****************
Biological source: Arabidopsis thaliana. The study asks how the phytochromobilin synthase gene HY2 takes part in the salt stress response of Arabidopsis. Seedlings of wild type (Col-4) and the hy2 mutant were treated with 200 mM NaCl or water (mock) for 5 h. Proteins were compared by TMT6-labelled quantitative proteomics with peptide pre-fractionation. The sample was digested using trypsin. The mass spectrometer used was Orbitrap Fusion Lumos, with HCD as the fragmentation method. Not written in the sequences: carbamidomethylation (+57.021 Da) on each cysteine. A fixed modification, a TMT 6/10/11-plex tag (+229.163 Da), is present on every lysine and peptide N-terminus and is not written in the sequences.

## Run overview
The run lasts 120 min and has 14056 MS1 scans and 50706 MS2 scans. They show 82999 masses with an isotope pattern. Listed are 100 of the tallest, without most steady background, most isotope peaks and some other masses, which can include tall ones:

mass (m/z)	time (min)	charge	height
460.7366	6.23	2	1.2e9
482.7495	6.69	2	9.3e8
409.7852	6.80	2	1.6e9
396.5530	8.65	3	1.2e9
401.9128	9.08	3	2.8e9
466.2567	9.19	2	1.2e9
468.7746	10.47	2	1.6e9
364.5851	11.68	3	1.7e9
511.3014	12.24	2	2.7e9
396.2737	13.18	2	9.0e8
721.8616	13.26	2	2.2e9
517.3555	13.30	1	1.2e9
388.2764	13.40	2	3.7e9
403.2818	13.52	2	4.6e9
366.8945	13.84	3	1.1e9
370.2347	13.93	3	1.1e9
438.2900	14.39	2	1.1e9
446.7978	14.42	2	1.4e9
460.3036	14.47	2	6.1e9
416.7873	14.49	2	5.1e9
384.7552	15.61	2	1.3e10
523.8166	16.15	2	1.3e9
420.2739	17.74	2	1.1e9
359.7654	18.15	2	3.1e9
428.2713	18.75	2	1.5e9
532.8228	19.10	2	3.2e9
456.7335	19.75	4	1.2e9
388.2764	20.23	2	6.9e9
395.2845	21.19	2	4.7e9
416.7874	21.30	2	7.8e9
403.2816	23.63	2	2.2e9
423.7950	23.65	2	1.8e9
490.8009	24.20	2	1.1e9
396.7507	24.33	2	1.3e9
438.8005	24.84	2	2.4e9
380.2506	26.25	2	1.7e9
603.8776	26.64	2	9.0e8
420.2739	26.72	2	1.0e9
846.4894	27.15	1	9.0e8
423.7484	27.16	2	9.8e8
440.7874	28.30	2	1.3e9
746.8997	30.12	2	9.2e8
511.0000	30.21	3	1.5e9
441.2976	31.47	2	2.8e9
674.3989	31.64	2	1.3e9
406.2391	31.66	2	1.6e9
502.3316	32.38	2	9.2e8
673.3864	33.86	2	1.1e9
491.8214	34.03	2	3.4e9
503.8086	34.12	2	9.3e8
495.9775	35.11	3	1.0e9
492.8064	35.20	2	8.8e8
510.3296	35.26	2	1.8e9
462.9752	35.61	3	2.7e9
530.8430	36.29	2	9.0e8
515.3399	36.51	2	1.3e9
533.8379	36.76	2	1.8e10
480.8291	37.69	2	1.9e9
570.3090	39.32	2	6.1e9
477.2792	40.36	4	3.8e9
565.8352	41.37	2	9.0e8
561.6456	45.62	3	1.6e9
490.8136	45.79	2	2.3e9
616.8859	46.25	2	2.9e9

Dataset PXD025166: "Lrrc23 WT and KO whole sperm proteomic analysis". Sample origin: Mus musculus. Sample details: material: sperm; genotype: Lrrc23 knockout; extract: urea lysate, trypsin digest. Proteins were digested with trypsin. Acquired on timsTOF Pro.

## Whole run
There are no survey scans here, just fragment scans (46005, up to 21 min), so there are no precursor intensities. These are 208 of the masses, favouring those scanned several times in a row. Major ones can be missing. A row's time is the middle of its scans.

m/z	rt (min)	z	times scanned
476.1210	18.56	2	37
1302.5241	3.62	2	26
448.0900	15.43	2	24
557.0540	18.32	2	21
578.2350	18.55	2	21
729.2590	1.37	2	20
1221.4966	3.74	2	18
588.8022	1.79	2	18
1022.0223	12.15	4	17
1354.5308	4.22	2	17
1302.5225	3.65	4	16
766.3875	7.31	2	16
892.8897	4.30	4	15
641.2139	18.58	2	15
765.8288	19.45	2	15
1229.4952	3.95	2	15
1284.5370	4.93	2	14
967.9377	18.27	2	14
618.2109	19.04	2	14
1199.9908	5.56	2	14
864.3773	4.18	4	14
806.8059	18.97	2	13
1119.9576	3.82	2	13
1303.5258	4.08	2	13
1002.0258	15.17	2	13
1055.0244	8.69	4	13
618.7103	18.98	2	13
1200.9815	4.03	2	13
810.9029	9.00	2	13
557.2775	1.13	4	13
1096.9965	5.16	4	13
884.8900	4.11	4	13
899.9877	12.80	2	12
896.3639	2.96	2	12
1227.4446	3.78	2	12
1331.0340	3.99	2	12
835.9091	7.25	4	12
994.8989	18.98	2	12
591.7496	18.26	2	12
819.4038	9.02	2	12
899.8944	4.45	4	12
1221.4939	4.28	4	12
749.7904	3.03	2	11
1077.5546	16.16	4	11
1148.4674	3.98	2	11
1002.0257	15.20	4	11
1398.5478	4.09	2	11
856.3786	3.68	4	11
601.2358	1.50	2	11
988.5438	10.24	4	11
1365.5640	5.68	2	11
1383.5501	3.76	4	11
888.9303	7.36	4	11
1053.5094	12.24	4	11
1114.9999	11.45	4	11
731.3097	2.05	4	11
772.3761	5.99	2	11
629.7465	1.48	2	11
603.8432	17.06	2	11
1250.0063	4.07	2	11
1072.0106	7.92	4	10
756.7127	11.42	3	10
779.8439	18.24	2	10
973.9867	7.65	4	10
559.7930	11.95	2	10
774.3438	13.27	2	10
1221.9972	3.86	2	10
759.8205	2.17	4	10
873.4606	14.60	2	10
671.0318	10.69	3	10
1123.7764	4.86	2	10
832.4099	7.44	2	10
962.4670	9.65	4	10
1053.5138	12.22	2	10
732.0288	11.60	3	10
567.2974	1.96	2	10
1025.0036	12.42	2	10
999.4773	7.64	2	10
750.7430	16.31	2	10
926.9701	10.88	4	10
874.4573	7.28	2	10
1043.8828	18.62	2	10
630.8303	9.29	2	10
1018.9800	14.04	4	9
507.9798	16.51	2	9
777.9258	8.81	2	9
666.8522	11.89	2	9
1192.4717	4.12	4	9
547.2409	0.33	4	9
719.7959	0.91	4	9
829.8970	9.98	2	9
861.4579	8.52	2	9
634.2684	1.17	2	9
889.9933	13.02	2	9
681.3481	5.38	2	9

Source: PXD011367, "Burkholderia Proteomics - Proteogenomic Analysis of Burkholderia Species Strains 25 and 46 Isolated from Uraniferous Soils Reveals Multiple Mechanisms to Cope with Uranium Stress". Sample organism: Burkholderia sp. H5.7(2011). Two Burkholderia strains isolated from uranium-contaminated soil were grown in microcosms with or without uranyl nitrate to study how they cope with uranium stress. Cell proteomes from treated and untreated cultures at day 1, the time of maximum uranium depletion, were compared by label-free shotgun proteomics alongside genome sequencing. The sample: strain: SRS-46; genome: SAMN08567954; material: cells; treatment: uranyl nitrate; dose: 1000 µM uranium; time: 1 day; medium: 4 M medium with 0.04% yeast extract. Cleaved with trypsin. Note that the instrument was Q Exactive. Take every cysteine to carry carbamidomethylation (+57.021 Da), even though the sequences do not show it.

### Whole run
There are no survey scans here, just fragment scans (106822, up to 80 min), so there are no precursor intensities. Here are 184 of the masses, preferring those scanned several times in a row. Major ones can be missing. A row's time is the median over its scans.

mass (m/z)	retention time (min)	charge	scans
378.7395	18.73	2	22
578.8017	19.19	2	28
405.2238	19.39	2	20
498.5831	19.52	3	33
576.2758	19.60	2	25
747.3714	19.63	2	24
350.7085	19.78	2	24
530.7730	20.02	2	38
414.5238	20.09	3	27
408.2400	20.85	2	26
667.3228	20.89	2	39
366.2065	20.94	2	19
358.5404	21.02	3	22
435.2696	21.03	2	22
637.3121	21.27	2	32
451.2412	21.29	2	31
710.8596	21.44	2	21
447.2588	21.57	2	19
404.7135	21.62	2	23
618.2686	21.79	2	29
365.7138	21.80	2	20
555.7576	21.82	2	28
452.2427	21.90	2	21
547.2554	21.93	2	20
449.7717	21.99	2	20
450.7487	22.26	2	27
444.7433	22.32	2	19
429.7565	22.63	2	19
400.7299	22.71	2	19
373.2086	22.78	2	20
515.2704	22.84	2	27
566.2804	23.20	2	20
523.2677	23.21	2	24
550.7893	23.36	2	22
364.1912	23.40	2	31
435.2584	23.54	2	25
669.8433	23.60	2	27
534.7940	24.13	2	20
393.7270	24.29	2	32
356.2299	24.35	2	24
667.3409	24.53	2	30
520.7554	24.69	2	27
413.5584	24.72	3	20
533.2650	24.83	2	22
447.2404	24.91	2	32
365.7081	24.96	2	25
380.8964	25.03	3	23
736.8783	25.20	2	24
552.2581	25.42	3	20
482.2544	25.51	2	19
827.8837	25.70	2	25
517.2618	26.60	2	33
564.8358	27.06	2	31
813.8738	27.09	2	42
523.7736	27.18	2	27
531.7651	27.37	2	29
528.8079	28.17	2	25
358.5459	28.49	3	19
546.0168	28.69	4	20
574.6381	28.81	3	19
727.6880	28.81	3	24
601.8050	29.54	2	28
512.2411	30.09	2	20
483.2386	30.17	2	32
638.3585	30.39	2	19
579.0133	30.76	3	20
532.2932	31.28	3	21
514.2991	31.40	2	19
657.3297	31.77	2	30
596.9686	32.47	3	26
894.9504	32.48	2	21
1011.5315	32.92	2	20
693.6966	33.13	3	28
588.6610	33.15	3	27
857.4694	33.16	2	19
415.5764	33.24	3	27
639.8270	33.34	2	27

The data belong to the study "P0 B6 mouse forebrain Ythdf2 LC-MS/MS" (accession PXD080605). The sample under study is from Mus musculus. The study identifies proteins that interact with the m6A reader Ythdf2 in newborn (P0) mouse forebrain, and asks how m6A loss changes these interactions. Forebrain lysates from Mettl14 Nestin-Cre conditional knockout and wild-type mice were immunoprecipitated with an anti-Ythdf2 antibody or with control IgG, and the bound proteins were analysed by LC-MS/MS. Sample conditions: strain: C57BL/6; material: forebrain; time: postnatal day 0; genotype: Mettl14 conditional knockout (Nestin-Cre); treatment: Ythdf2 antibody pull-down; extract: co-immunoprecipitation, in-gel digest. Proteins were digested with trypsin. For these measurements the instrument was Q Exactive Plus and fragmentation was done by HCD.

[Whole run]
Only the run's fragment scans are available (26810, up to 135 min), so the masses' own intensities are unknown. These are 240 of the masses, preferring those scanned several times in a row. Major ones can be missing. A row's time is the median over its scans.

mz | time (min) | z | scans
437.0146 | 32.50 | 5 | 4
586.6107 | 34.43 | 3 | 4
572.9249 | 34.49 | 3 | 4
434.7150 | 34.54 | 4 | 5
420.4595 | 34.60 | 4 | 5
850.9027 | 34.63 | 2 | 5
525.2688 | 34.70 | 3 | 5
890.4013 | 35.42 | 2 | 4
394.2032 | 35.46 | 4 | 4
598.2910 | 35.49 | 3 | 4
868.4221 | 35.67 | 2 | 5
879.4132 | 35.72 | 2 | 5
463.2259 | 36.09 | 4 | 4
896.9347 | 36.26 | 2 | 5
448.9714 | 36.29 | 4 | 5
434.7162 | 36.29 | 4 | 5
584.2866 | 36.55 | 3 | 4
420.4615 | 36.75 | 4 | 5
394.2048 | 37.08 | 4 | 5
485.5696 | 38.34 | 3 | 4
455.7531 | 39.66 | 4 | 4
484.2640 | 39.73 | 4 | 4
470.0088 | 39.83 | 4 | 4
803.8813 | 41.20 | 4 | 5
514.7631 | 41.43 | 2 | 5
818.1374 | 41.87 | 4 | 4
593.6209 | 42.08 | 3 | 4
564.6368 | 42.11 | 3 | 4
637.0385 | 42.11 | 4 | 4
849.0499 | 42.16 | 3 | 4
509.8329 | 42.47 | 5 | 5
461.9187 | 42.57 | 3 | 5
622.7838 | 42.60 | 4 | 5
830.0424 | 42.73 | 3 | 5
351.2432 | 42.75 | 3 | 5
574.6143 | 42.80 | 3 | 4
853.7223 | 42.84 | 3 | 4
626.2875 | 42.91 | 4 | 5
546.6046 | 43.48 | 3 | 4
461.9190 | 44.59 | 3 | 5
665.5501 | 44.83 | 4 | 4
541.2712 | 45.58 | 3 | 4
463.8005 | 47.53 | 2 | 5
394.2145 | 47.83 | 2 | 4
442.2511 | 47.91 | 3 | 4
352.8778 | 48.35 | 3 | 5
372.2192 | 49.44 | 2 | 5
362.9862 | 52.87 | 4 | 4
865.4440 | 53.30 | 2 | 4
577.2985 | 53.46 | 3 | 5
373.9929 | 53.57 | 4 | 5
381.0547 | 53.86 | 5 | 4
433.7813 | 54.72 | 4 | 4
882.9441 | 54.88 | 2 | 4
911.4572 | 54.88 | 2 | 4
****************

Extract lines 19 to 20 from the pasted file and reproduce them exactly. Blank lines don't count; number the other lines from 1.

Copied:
366.8945	13.84	3	1.1e9
370.2347	13.93	3	1.1e9